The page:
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Posts Tagged ‘pop culture’

This post comes to us from Sarah Churchill , Curatorial Intern.

Henri de Toulouse-Lautrec (1864-1901)

Henri de Toulouse-Lautrec (1864-1901)

One of the perks of interning here at the New Britain Museum of American Art is access to the museum’s excellent programming, including last month’s symposium “Toulouse-Lautrec & His World Under the Microscope.”  Art historian Nancy Noble presented thought-provoking insights into the inhabitants of Lautrec’s world, while Rhea Higgins focused her attentions upon the many parallels between Lautrec and his contemporary Edgar Degas. Degas, aware of the so-called “parallels” famously said of Lautrec, “He wears my clothes but cuts them down to his size.” Ouch.

I was struck also by the comparison drawn by Noble between Lautrec and Andy Warhol. Both were printmakers and savvy, self-conscious marketers who worked tirelessly to elevate the genre of commercial art. Both suffered crippling disabilities and terrible isolation. This connection is probably the most poignant, for it was the experience of isolation that formed, not only the love of art in each of them, but also the sadness and longing that underscores their work. More fascinating still is their shared interest in the popular culture of their day. It would not at all seem strange to picture the two, side-by-side, holding court at Studio 54. Both Lautrec and Warhol blurred the line between life and art to the point that it can be tough to tell which is the reflection…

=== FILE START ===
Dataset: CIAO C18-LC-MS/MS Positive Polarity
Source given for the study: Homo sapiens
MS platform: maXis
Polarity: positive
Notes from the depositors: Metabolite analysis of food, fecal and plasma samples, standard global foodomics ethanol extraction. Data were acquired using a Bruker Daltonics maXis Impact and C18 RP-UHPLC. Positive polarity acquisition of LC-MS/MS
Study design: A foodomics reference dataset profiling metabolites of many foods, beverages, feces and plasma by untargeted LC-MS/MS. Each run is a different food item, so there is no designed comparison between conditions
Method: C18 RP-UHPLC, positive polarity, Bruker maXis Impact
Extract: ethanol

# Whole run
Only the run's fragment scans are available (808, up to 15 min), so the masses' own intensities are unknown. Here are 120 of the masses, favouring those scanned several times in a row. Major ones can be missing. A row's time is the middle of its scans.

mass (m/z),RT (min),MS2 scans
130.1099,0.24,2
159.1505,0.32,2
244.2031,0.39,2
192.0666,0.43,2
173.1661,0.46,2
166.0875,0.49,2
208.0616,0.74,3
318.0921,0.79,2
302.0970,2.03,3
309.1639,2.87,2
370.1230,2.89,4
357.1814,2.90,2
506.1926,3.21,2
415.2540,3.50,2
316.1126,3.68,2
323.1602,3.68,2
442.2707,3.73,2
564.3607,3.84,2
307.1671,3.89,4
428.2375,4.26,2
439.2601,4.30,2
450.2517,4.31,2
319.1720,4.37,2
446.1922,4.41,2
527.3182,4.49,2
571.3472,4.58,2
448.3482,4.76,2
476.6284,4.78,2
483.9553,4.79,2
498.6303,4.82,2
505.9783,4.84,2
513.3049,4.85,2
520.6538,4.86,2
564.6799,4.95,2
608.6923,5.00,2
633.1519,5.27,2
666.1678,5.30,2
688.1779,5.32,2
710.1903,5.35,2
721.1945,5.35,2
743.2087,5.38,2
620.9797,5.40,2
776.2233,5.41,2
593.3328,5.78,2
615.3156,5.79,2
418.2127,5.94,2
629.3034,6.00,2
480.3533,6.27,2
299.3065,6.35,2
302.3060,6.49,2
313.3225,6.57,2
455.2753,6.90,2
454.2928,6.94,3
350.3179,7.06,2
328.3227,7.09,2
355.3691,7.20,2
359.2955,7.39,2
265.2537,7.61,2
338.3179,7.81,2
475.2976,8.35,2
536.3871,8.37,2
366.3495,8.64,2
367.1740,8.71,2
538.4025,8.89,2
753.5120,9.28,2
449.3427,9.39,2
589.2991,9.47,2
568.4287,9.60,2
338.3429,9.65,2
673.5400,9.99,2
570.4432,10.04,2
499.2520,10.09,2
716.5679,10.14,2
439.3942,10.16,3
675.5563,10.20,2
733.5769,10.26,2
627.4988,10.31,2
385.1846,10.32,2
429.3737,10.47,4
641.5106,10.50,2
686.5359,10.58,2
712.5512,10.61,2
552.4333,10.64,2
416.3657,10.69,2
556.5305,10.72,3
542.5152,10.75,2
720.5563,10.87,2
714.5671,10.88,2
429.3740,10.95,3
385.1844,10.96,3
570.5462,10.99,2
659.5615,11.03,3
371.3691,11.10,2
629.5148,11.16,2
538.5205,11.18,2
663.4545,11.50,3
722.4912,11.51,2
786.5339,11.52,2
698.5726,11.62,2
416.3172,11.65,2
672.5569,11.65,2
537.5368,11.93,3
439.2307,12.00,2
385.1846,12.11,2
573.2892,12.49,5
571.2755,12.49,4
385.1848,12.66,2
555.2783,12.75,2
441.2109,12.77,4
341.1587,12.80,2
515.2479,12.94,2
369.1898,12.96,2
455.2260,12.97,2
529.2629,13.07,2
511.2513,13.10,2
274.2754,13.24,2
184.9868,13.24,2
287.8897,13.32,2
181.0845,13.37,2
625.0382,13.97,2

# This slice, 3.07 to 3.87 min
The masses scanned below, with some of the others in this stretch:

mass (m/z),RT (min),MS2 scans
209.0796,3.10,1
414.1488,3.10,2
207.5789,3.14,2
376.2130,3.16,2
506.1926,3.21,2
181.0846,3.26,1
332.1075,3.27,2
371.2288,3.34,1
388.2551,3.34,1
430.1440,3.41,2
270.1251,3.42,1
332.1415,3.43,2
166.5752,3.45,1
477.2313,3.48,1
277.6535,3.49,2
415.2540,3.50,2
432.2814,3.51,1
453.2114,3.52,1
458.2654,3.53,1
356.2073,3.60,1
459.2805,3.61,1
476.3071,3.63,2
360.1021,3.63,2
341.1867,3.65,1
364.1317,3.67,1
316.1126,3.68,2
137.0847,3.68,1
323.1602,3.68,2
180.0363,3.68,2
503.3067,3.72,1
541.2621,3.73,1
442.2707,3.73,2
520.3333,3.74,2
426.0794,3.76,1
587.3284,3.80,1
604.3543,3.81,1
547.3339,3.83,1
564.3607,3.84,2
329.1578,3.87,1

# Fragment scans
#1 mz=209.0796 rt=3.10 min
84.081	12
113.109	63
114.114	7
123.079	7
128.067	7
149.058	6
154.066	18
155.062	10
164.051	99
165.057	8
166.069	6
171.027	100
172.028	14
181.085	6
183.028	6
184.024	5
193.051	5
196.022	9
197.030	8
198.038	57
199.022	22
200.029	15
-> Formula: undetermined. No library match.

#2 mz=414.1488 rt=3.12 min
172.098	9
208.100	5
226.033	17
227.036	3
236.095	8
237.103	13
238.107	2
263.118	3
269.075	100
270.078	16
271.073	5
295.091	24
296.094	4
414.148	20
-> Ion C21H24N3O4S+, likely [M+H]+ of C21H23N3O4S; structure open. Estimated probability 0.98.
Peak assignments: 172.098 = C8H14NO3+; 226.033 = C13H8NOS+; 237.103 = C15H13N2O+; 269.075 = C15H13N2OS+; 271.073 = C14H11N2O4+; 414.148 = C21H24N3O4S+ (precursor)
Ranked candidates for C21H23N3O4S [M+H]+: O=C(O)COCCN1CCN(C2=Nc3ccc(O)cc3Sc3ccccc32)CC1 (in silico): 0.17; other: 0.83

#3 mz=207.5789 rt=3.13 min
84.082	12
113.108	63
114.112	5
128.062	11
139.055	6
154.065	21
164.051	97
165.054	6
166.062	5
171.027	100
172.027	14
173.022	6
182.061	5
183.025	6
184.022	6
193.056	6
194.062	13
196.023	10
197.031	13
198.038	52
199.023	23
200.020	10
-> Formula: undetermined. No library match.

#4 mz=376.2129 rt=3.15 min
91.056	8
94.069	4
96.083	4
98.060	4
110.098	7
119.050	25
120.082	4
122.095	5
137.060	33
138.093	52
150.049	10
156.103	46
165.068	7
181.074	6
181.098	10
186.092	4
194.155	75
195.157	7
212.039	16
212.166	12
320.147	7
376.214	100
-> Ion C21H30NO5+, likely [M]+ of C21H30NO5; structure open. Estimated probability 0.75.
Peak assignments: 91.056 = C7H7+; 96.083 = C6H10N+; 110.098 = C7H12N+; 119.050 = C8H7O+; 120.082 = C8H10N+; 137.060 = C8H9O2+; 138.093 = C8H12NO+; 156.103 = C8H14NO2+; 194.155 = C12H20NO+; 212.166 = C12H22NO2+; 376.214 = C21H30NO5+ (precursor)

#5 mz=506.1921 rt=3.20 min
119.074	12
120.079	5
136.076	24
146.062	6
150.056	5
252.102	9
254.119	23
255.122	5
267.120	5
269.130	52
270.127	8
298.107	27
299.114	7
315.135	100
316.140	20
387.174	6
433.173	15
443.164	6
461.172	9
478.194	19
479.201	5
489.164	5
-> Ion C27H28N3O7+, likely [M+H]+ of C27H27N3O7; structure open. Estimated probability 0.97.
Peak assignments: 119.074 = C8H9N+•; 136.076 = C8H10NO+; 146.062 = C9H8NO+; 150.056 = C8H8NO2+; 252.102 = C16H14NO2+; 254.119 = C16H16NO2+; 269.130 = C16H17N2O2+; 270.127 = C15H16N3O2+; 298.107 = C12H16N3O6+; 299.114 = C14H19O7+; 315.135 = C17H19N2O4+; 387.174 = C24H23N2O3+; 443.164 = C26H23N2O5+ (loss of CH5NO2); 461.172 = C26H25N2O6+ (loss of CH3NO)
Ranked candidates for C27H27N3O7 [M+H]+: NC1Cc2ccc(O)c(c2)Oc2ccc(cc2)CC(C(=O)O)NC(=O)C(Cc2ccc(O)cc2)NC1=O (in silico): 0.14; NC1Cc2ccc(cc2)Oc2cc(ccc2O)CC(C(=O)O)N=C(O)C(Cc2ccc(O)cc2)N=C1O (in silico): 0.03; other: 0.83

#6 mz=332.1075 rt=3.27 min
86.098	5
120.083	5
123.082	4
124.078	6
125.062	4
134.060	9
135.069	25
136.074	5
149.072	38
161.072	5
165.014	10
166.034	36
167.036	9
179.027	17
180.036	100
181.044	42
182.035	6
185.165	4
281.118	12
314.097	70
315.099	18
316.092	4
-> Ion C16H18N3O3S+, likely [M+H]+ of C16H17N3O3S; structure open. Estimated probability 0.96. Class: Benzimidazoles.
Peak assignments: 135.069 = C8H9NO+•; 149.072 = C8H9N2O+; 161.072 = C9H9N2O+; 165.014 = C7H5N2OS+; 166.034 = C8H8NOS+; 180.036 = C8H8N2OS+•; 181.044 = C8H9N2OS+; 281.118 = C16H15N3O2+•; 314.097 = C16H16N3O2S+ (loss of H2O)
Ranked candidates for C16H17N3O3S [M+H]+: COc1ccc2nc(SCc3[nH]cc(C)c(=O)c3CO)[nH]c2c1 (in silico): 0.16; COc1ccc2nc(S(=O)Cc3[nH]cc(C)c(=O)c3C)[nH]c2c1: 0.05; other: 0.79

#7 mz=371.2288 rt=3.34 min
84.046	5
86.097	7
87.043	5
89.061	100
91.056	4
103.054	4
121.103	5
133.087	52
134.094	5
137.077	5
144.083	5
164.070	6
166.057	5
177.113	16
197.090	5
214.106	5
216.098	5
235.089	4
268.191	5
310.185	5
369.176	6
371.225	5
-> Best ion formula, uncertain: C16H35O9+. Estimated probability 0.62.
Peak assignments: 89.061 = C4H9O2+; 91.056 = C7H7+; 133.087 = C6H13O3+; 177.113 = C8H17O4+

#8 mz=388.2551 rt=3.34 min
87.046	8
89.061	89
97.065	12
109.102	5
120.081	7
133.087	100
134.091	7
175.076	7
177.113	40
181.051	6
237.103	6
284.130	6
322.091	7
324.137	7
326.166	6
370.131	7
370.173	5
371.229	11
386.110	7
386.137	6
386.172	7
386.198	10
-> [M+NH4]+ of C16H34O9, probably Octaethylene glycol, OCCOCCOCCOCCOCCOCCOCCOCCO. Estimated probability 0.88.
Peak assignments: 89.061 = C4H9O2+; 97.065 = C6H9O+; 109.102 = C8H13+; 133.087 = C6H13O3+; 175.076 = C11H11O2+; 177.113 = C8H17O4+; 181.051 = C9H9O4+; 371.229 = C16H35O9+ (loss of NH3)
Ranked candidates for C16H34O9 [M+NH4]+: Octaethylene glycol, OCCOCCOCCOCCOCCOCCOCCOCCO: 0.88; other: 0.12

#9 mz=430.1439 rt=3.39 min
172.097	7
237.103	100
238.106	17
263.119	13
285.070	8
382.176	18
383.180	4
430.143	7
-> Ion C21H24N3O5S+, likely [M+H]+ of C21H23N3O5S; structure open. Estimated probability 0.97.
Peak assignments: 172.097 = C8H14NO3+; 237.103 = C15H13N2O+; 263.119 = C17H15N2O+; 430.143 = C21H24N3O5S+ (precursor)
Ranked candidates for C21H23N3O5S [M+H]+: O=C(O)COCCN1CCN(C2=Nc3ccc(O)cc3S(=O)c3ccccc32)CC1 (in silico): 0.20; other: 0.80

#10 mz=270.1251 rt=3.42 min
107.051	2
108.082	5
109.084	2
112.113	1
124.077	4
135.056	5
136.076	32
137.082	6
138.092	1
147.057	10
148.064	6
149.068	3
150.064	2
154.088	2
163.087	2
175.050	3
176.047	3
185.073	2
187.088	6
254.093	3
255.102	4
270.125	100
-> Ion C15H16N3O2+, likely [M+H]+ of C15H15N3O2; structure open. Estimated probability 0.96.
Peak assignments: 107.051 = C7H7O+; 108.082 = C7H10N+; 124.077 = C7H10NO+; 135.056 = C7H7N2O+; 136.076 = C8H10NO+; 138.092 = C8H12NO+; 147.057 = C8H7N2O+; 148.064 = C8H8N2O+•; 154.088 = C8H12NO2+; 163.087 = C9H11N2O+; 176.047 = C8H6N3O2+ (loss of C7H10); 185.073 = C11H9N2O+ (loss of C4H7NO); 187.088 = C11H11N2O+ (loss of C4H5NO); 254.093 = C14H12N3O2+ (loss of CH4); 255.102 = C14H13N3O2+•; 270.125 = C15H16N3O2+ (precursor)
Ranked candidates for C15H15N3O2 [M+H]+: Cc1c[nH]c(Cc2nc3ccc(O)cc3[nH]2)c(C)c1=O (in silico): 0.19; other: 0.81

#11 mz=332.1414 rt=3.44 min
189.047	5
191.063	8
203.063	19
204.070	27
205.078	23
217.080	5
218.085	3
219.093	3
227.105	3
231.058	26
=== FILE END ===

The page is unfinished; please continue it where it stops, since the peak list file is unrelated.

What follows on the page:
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Rene Magritte's "The False Mirror"

The False Mirror, 1928. René Magritte (1898-1967). Oil on canvas, 21 1/4 x 31 7/8 in. The Museum of Modern Art. 133.1936

Following the First World War, Surrealist artists, such as Salvador Dalí (1904-1989), Yves Tanguy (1900-55) and René Magritte (1898-1967) employed in their imagery “meticulous detail, recognizable scenes and objects that are taken out of natural context, distorted and combined in fantastic ways as they might be in dreams.”1 Dreams have long fascinated human beings. Many a philosopher, physician and layperson have theorized their purposes and meanings, but perhaps none more so than the artist. One such contemporary artist working in the Surrealist tradition of dreams is Jon Rappleye, whose work will be featured in the upcoming exhibit NEW/NOW: Jon Rappleye: After Eden opening at the New Britain Museum of American Art on July 30th, 2010. (more…)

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